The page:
Chapter 50 (4 references)
We descended from Mount Tabor, crossed a deep ravine, followed a hilly, rocky road to Nazareth--distant two hours. All distances in the East are measured by hours, not miles. A good horse will walk three miles an hour over nearly any kind of a road; therefore, an hour, here, always stands for three miles. This method of computation is bothersome and annoying; and until one gets thoroughly accustomed to it, it carries no intelligence to his mind until he has stopped and translated the pagan hours into Christian miles, just as people do with the spoken words of a foreign language they are acquainted with, but not familiarly enough to catch the meaning in a moment. Distances traveled by human feet are also estimated by hours and minutes, though I do not know what the base of the calculation is. In Constantinople you ask, "How far is it to the Consulate?" and they answer, "About ten minutes." "How far is it to the Lloyds' Agency?" "Quarter of an hour." "How far is it to the lower bridge?" "Four minutes." I can not be positive about it, but I think that there, when a man orders a pair of pantaloons, he says he wants them a quarter of a minute in the legs and nine seconds around the waist.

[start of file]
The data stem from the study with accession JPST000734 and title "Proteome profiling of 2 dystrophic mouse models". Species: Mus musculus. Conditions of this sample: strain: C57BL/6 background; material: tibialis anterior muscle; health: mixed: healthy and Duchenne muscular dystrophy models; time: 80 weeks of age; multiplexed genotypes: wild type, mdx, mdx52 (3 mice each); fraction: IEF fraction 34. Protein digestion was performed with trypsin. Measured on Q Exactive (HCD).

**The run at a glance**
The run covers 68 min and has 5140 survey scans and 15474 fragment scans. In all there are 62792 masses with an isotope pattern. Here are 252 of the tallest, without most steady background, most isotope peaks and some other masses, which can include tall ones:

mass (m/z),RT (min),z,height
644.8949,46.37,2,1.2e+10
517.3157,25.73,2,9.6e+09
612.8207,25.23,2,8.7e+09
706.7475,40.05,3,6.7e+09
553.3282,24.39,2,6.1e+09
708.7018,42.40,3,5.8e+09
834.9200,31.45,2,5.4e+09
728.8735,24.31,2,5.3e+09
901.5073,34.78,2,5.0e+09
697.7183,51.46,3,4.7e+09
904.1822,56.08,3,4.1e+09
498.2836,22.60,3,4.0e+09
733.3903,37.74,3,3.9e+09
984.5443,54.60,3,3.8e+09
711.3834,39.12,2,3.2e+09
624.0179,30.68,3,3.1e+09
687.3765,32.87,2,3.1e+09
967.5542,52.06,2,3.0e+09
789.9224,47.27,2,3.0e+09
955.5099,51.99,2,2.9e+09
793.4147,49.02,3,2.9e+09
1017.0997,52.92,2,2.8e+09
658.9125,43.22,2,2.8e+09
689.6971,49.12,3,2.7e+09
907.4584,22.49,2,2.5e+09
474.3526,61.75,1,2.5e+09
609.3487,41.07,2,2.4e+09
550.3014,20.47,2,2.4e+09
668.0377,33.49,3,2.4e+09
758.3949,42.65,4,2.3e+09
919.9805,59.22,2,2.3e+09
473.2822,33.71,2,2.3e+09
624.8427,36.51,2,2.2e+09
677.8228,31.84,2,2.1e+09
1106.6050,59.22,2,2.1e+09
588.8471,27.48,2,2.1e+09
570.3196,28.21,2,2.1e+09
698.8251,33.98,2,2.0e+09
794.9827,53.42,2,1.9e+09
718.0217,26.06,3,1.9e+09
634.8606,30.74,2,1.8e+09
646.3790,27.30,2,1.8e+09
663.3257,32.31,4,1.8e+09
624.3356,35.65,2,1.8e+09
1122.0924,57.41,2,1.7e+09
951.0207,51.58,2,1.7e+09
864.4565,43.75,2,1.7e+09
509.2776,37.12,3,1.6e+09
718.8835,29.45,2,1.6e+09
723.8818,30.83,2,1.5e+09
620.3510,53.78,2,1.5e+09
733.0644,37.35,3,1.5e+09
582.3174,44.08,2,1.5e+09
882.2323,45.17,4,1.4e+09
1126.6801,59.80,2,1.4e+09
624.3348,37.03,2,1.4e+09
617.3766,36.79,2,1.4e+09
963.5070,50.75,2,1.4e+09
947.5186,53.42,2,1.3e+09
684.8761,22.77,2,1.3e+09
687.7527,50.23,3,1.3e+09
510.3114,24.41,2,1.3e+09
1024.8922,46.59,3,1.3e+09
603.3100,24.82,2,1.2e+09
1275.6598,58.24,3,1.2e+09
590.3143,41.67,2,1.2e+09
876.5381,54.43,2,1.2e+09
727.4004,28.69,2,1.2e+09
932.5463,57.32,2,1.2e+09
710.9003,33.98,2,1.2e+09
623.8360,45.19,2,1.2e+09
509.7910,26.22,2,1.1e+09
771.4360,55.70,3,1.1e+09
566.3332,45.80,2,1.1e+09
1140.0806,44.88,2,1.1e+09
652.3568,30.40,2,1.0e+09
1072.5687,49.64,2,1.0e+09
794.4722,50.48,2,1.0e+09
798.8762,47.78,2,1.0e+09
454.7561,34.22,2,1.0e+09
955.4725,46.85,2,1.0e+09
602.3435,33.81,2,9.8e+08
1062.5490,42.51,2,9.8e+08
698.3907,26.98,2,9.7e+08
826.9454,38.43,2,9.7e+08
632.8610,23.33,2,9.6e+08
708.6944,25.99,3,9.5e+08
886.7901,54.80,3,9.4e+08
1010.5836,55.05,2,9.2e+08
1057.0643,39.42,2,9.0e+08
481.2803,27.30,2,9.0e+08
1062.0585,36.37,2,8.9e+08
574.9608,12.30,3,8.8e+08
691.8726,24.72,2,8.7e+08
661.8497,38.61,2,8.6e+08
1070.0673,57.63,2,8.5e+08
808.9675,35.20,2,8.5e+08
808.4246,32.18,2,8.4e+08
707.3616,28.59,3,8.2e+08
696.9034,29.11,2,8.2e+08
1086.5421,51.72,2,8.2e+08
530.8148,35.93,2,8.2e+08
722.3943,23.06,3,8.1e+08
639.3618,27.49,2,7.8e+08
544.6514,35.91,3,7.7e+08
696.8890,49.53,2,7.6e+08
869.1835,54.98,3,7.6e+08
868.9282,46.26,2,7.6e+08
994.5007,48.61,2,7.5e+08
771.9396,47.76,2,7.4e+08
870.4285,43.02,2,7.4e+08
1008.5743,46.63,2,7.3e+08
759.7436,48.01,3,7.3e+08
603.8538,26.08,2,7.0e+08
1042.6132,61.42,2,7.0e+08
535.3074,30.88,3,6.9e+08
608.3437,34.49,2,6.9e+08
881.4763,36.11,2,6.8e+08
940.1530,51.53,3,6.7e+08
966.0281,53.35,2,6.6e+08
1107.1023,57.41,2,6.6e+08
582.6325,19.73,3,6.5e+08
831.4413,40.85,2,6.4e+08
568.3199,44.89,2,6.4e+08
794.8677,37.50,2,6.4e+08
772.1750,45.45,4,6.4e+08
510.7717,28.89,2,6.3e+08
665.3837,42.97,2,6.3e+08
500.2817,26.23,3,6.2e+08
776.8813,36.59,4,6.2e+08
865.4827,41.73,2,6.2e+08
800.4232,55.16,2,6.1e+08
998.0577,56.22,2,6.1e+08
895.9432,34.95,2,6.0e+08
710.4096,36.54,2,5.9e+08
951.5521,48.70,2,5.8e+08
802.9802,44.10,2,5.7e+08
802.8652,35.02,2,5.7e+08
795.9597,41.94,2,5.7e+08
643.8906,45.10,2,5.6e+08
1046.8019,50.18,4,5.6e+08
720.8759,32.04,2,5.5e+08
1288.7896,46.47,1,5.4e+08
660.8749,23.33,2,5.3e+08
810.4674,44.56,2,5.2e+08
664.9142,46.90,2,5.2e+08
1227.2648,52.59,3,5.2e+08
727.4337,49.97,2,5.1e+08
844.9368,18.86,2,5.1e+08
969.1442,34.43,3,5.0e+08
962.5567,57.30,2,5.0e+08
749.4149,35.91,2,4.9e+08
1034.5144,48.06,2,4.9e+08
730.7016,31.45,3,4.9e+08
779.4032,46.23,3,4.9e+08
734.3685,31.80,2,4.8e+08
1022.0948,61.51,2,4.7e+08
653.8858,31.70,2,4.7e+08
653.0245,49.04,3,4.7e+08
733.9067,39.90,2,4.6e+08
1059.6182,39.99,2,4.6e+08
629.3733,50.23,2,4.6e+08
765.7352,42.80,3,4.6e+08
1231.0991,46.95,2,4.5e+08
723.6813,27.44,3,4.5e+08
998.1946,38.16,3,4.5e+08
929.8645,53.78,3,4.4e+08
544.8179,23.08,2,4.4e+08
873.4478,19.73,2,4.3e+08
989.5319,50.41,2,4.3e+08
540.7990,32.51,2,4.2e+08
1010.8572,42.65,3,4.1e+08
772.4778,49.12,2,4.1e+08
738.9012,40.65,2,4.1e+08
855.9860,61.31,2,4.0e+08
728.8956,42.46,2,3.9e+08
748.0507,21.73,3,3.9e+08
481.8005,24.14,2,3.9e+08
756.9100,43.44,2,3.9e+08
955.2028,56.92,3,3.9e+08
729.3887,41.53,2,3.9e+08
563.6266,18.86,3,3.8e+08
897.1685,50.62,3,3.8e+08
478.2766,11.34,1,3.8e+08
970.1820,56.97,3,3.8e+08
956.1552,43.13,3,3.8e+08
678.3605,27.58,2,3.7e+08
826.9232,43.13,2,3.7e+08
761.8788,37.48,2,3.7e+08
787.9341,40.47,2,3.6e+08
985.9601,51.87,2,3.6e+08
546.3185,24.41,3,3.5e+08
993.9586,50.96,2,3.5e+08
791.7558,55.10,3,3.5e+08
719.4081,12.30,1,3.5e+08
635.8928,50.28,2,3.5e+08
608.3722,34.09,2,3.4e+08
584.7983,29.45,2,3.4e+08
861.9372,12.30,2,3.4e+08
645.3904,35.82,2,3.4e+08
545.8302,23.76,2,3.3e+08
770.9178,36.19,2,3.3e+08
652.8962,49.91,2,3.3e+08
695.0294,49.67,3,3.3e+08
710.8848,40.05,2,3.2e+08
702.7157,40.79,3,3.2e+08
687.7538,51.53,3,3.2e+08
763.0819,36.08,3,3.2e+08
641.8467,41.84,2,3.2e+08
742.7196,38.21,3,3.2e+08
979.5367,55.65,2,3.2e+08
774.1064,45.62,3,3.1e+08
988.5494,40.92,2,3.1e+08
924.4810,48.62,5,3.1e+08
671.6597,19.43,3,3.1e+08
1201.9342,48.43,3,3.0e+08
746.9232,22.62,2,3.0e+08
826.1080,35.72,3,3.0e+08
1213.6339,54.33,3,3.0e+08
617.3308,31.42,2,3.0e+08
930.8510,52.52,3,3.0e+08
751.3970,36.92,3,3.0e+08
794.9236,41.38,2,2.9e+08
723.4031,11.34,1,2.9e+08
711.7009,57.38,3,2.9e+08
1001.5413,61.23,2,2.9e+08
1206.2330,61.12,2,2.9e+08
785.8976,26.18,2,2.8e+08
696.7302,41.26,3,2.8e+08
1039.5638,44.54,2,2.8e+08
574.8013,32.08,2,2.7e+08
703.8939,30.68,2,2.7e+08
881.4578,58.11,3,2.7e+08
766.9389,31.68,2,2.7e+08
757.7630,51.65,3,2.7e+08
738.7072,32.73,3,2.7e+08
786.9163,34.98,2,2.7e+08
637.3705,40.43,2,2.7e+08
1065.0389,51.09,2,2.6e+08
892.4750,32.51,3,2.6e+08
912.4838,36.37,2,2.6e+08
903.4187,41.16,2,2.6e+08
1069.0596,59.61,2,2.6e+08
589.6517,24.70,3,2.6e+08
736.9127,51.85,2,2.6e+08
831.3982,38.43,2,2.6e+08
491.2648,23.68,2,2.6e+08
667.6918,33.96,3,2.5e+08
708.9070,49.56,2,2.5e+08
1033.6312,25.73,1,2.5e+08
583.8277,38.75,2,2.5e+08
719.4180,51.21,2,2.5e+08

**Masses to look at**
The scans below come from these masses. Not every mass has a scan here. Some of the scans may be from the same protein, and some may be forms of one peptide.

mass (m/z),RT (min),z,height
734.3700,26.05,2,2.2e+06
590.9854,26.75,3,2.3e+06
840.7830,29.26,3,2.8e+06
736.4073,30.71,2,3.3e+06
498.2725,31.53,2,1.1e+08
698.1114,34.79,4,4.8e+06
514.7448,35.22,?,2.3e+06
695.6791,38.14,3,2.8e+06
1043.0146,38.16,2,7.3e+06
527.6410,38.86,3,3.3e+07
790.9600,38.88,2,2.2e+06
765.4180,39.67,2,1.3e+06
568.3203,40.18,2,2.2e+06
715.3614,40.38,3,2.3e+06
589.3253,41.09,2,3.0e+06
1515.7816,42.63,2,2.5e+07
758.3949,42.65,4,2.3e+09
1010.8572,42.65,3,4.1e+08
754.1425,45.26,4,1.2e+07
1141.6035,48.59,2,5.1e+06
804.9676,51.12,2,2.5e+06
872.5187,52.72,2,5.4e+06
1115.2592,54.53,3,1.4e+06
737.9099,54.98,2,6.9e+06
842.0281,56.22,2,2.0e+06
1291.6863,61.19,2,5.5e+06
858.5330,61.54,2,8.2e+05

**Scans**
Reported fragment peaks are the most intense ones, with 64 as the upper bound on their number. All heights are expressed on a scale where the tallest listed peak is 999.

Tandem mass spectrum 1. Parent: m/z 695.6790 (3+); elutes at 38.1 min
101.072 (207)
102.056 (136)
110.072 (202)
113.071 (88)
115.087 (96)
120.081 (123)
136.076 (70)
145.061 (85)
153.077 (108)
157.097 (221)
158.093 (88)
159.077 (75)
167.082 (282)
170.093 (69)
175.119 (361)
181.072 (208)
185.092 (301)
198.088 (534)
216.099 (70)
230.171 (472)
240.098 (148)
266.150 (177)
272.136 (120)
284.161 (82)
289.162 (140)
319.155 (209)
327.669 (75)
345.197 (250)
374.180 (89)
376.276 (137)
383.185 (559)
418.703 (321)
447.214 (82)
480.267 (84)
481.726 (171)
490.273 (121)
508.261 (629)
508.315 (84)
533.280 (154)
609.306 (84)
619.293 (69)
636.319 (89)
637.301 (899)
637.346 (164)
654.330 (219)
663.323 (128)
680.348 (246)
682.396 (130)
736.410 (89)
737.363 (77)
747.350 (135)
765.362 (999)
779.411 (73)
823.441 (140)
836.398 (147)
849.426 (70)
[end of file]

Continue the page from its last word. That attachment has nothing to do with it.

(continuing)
Chapter 51 (4 references)
Nazareth is wonderfully interesting because the town has an air about it of being precisely as Jesus left it, and one finds himself saying, all the time, "The boy Jesus has stood in this doorway--has played in that street--has touched these stones with his hands--has rambled over these chalky hills." Whoever shall write the boyhood of Jesus ingeniously will make a book which will possess a vivid interest for young and old alike. I judge so from the greater interest we found in Nazareth than any of our speculations upon Capernaum and the Sea of Galilee gave rise to. It was not possible, standing by the Sea of Galilee, to frame more than a vague, far-away idea of the majestic Personage who walked upon the crested waves as if they had been solid earth, and who touched the dead and they rose up and spoke. I read among my notes, now, with a new interest, some sentences from an edition of 1621 of the Apocryphal New Testament. [Extract.]